Students at the Project Nepal school.

Above: Students at the Project Nepal school, Nabha Deepti School.

Ed Kellerman surrounded by some of the primary school children Project Nepal supports Leo Kellerman MD, Ed Kellerman's father, treating a Kikuyu tribeswoman in 1970.
Dillon Kellerman delivers 40 pounds of children's books to Principal Poonam Lama. Ed Kellerman, UF Alum Paula Guerrrin, UF students Jeremy Kim and Natalie Yin in Nepali dress - a gift from the Project Nepal school.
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Shoring the Foundations of the Roof of the World

Professor Brings UF Outreach to Nepal

Ed Kellerman’s commitment to public service is infectious. How else can you explain his ability to bring a punk band and a retired U.S. Senator together for a common cause?

Now students have a chance to catch that same fever. Starting in 2009, Kellerman, a Senior Lecturer in the Dial Center for Written and Oral Communication, will teach a new Nonprofit Leadership course offered through the Bob Graham Center for Public Service at the University of Florida.

In the Leadership course, students will work with the Harvest of Hope Foundation for migrant farmworkers and Project Nepal that runs the Nabha Deepti School for orphaned schoolchildren In Kathmandu ; Kellerman serves on the board of both projects. The Harvest of Hope Foundation has gained the support of many local music groups, most notably Against Me!, named the best punk band in 2008 by Rolling Stone magazine. They have raised nearly $20,000 through 5 benefit concerts and are looking for student volunteers for next March's weekend benefit at the St. John's County Fairgrounds.

In addition, students will complete service projects with local non-profits. These experiences will help prepare for work in the public sector or in setting up their own non profit organization.

"The Graham Center's mission is to encourage everyone to engage in the process, to continually attempt to solve problems and seek solutions,” said Graham, a former Florida Governor and retired U.S. Senator. “Nonprofits stand as an excellent choice for those individuals who take up that challenge and work to make a positive difference within their communities, state, nation and world."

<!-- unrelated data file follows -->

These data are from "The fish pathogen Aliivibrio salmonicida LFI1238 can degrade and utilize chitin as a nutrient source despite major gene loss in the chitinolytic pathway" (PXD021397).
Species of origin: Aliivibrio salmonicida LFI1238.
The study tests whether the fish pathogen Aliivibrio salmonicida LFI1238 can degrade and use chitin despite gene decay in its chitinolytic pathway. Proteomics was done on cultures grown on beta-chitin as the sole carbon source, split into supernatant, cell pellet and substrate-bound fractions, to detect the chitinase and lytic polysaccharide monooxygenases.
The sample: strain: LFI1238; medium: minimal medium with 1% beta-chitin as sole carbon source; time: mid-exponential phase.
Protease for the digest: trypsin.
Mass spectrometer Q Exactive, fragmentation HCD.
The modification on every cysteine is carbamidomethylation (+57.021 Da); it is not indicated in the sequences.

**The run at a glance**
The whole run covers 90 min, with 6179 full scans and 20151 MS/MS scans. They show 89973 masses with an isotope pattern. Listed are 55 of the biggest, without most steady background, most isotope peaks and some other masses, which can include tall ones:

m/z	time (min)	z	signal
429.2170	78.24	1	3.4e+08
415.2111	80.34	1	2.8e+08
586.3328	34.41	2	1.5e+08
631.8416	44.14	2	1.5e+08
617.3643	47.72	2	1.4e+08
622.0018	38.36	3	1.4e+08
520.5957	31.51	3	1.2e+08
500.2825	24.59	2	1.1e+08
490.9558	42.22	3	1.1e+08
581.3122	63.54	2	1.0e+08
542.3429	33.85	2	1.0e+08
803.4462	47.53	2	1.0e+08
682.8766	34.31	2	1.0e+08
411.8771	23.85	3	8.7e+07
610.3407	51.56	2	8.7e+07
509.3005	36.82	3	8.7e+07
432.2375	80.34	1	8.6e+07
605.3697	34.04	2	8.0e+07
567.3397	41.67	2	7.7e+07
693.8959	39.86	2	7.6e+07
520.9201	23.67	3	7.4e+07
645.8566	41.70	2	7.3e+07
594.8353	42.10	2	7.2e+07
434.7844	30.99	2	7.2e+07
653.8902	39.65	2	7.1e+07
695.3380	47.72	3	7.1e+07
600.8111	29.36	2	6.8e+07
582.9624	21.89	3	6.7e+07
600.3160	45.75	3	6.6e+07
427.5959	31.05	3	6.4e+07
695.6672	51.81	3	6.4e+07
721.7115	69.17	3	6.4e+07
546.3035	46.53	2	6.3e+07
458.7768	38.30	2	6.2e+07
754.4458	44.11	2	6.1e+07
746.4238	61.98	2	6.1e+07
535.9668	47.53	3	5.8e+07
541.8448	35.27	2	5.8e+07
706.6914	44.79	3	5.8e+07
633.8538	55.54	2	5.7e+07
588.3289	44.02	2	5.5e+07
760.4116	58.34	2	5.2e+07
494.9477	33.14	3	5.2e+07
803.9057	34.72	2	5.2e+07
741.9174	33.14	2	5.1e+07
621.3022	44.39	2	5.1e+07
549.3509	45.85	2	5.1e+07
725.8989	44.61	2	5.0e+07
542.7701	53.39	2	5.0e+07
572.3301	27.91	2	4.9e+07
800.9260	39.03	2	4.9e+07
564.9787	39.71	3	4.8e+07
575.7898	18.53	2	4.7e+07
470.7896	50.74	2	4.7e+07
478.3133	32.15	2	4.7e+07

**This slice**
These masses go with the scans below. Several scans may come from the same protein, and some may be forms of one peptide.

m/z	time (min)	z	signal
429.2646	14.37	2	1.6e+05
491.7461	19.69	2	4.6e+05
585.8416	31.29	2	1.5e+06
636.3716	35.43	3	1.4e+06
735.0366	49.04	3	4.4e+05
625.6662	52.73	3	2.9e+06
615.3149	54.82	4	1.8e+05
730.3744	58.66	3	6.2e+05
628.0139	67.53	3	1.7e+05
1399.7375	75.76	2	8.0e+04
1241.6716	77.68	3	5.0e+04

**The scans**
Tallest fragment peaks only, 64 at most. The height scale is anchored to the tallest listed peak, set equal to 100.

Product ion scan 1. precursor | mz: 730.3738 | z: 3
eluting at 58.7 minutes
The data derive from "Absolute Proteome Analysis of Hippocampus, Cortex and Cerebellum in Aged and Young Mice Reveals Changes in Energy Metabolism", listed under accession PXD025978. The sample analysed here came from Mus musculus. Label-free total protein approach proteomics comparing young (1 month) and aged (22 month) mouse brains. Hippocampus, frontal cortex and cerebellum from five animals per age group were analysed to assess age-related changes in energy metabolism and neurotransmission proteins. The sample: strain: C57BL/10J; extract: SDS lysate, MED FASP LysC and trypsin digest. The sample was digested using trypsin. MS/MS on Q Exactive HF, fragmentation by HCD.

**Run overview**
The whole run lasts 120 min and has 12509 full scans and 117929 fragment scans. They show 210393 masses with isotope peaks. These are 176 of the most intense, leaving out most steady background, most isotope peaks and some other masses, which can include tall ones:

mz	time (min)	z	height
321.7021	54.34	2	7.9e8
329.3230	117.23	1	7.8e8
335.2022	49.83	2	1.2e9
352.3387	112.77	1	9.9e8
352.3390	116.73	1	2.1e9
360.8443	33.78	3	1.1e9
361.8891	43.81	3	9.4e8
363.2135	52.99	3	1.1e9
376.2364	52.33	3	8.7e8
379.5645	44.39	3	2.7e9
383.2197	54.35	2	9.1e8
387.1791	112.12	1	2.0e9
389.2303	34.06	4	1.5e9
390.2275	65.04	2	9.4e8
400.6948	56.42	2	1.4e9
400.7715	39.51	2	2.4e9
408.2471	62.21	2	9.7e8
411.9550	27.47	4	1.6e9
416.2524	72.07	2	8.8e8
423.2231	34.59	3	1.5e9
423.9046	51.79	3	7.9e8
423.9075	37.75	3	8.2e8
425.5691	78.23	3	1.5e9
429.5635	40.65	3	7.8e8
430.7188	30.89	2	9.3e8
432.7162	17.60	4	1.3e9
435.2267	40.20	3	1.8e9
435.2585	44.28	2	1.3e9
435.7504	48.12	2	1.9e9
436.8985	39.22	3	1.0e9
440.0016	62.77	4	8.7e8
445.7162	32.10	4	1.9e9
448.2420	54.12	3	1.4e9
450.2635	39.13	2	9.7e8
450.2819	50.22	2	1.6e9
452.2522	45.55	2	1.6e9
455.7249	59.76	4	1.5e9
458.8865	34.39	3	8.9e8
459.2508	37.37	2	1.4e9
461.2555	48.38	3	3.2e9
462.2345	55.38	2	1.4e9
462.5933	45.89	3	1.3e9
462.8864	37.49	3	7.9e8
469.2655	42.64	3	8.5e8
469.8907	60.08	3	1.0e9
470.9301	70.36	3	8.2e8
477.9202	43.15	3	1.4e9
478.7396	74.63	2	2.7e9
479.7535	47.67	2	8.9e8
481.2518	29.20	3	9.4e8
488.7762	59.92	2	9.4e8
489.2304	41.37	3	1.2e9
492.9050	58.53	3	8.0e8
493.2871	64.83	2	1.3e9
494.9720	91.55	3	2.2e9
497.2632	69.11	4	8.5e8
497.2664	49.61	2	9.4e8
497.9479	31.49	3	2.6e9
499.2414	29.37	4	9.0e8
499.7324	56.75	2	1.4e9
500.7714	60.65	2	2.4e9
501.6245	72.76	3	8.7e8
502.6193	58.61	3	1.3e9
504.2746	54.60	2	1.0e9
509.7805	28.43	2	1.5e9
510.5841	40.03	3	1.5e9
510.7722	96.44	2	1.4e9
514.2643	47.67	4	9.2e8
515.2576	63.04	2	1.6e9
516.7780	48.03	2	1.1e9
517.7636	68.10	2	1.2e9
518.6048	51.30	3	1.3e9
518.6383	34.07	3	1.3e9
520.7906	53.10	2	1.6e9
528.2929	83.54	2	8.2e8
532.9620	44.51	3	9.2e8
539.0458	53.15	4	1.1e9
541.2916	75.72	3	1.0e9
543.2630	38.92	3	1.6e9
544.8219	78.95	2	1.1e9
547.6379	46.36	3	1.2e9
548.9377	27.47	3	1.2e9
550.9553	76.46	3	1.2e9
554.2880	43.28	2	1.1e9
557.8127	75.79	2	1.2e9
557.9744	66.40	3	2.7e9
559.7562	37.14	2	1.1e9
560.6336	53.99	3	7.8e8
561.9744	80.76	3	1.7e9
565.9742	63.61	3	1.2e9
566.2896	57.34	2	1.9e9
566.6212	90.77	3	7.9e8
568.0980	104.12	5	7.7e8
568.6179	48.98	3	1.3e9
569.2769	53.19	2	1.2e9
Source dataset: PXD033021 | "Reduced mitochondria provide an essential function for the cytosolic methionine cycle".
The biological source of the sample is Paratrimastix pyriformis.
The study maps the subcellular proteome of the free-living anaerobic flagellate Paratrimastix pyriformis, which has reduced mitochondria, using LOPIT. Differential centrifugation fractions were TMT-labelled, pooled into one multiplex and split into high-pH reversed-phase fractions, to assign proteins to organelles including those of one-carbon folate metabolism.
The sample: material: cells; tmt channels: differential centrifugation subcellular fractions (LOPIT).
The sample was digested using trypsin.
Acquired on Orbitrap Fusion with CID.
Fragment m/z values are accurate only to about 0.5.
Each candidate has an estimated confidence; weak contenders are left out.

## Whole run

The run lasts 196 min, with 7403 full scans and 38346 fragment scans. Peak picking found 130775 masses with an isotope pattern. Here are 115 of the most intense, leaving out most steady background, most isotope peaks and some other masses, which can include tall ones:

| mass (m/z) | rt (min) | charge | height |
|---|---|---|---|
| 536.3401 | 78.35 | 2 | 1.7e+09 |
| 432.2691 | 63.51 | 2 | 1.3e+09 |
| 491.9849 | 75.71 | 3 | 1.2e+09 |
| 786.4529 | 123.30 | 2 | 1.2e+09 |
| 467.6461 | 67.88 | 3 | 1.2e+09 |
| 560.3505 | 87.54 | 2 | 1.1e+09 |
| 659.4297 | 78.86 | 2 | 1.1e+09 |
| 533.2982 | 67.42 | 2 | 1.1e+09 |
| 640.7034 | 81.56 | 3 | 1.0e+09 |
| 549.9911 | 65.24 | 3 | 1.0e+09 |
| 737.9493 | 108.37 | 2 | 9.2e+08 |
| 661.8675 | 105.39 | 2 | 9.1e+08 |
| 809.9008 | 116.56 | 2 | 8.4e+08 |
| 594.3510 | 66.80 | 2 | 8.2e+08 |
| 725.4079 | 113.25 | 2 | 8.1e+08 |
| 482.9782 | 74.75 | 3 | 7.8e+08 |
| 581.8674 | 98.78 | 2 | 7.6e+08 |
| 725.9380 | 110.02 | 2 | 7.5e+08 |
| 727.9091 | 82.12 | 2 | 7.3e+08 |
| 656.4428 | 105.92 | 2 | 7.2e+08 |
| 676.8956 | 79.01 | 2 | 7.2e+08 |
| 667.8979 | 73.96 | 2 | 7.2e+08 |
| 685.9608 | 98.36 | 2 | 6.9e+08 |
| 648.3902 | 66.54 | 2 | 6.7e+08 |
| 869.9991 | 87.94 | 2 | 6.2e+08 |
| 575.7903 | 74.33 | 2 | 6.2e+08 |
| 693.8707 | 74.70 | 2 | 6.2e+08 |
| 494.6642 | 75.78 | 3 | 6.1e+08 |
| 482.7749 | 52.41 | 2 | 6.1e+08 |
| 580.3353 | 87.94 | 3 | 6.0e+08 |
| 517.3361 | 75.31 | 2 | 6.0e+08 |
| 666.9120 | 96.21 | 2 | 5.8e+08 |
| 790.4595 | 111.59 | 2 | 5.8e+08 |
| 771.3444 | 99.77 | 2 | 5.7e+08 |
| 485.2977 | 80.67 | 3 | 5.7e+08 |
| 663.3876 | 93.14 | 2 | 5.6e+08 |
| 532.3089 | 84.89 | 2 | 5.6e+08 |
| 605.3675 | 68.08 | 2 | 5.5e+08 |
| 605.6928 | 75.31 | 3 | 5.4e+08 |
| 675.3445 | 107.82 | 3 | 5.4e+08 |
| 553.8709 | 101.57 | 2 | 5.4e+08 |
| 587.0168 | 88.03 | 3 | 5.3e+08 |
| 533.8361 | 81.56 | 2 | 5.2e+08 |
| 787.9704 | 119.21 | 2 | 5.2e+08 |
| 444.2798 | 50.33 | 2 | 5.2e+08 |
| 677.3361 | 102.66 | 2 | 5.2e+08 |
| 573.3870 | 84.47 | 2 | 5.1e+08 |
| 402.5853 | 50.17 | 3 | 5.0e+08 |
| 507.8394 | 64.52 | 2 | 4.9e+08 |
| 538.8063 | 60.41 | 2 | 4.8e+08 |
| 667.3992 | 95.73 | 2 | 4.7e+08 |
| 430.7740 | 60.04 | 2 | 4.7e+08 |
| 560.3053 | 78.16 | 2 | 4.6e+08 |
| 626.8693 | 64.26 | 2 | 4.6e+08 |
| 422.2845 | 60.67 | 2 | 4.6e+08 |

Between 2002 and 2005, the U.S. Census Bureau and the Bureau of Labor Statistics reports that college student volunteering has increased approximately 20 percent. Kellerman explains college students desire to make a difference in the world today and that has led to an ever increasing number of students looking to volunteer.

Take Tim Tebow, for example.

“Here is this student who has just won the Heisman.” Kellerman said. “What does he do? He goes to the Philippines,Croatia, and Thailand to work with his parent’s charities.”

Kellerman acknowledges that powerful leadership in nonprofits is needed now more than ever. “Government support is shrinking and more hands are out,” Kellerman explains. “The need for trained leaders in addition to volunteers is critical.”

“Nonprofit leadership can also benefit students in the corporate world as well,” Kellerman said. “Most private companies work with nonprofits and this enforces social responsibility in corporate decision making.”

Kellerman credits Bob Graham’s career as a factor in the increased interest in public service.

“There was a point of time where people saw no point in working in the public sector. Bob Graham has proved them wrong.”

Kellerman’s life has revolved around the importance of public service. The need to help others was demonstrated to him at an early age by his parents, who volunteered their services to help provide eye care to rural tribesmen in Kenya, Uganda, and Tanzania. Since 1997, he has worked with his brother Phil at the Harvest of Hope Foundation ( and has helped raise over $650,000.

Kellerman used the course grant to travel to Nepal to the Nabha Deepti school to evaluate it for a UF Study Abroad program and to distribute $625 raised by UF students Jeremy Kim, Natalie Yin, and alum Paula Guerrin. University Scholars Program student Anna Belen Peterson traveled with him to conduct research on the changing political situation in Nepal.

Kellerman recently gave up his position as an award winning boys tennis coach to devote his attention full-time to nonprofit needs. “I’d like to become an on-campus resource for faculty and students building nonprofits.”

For more information on Harvest of Hope and Project Nepal, visit and To learn of other community outreach projects from the University of Florida College of Liberal Arts and Sciences, visit



Ed Kellerman,


Jeff Stevens, 846-2032,


Courtesy Ed Kellerman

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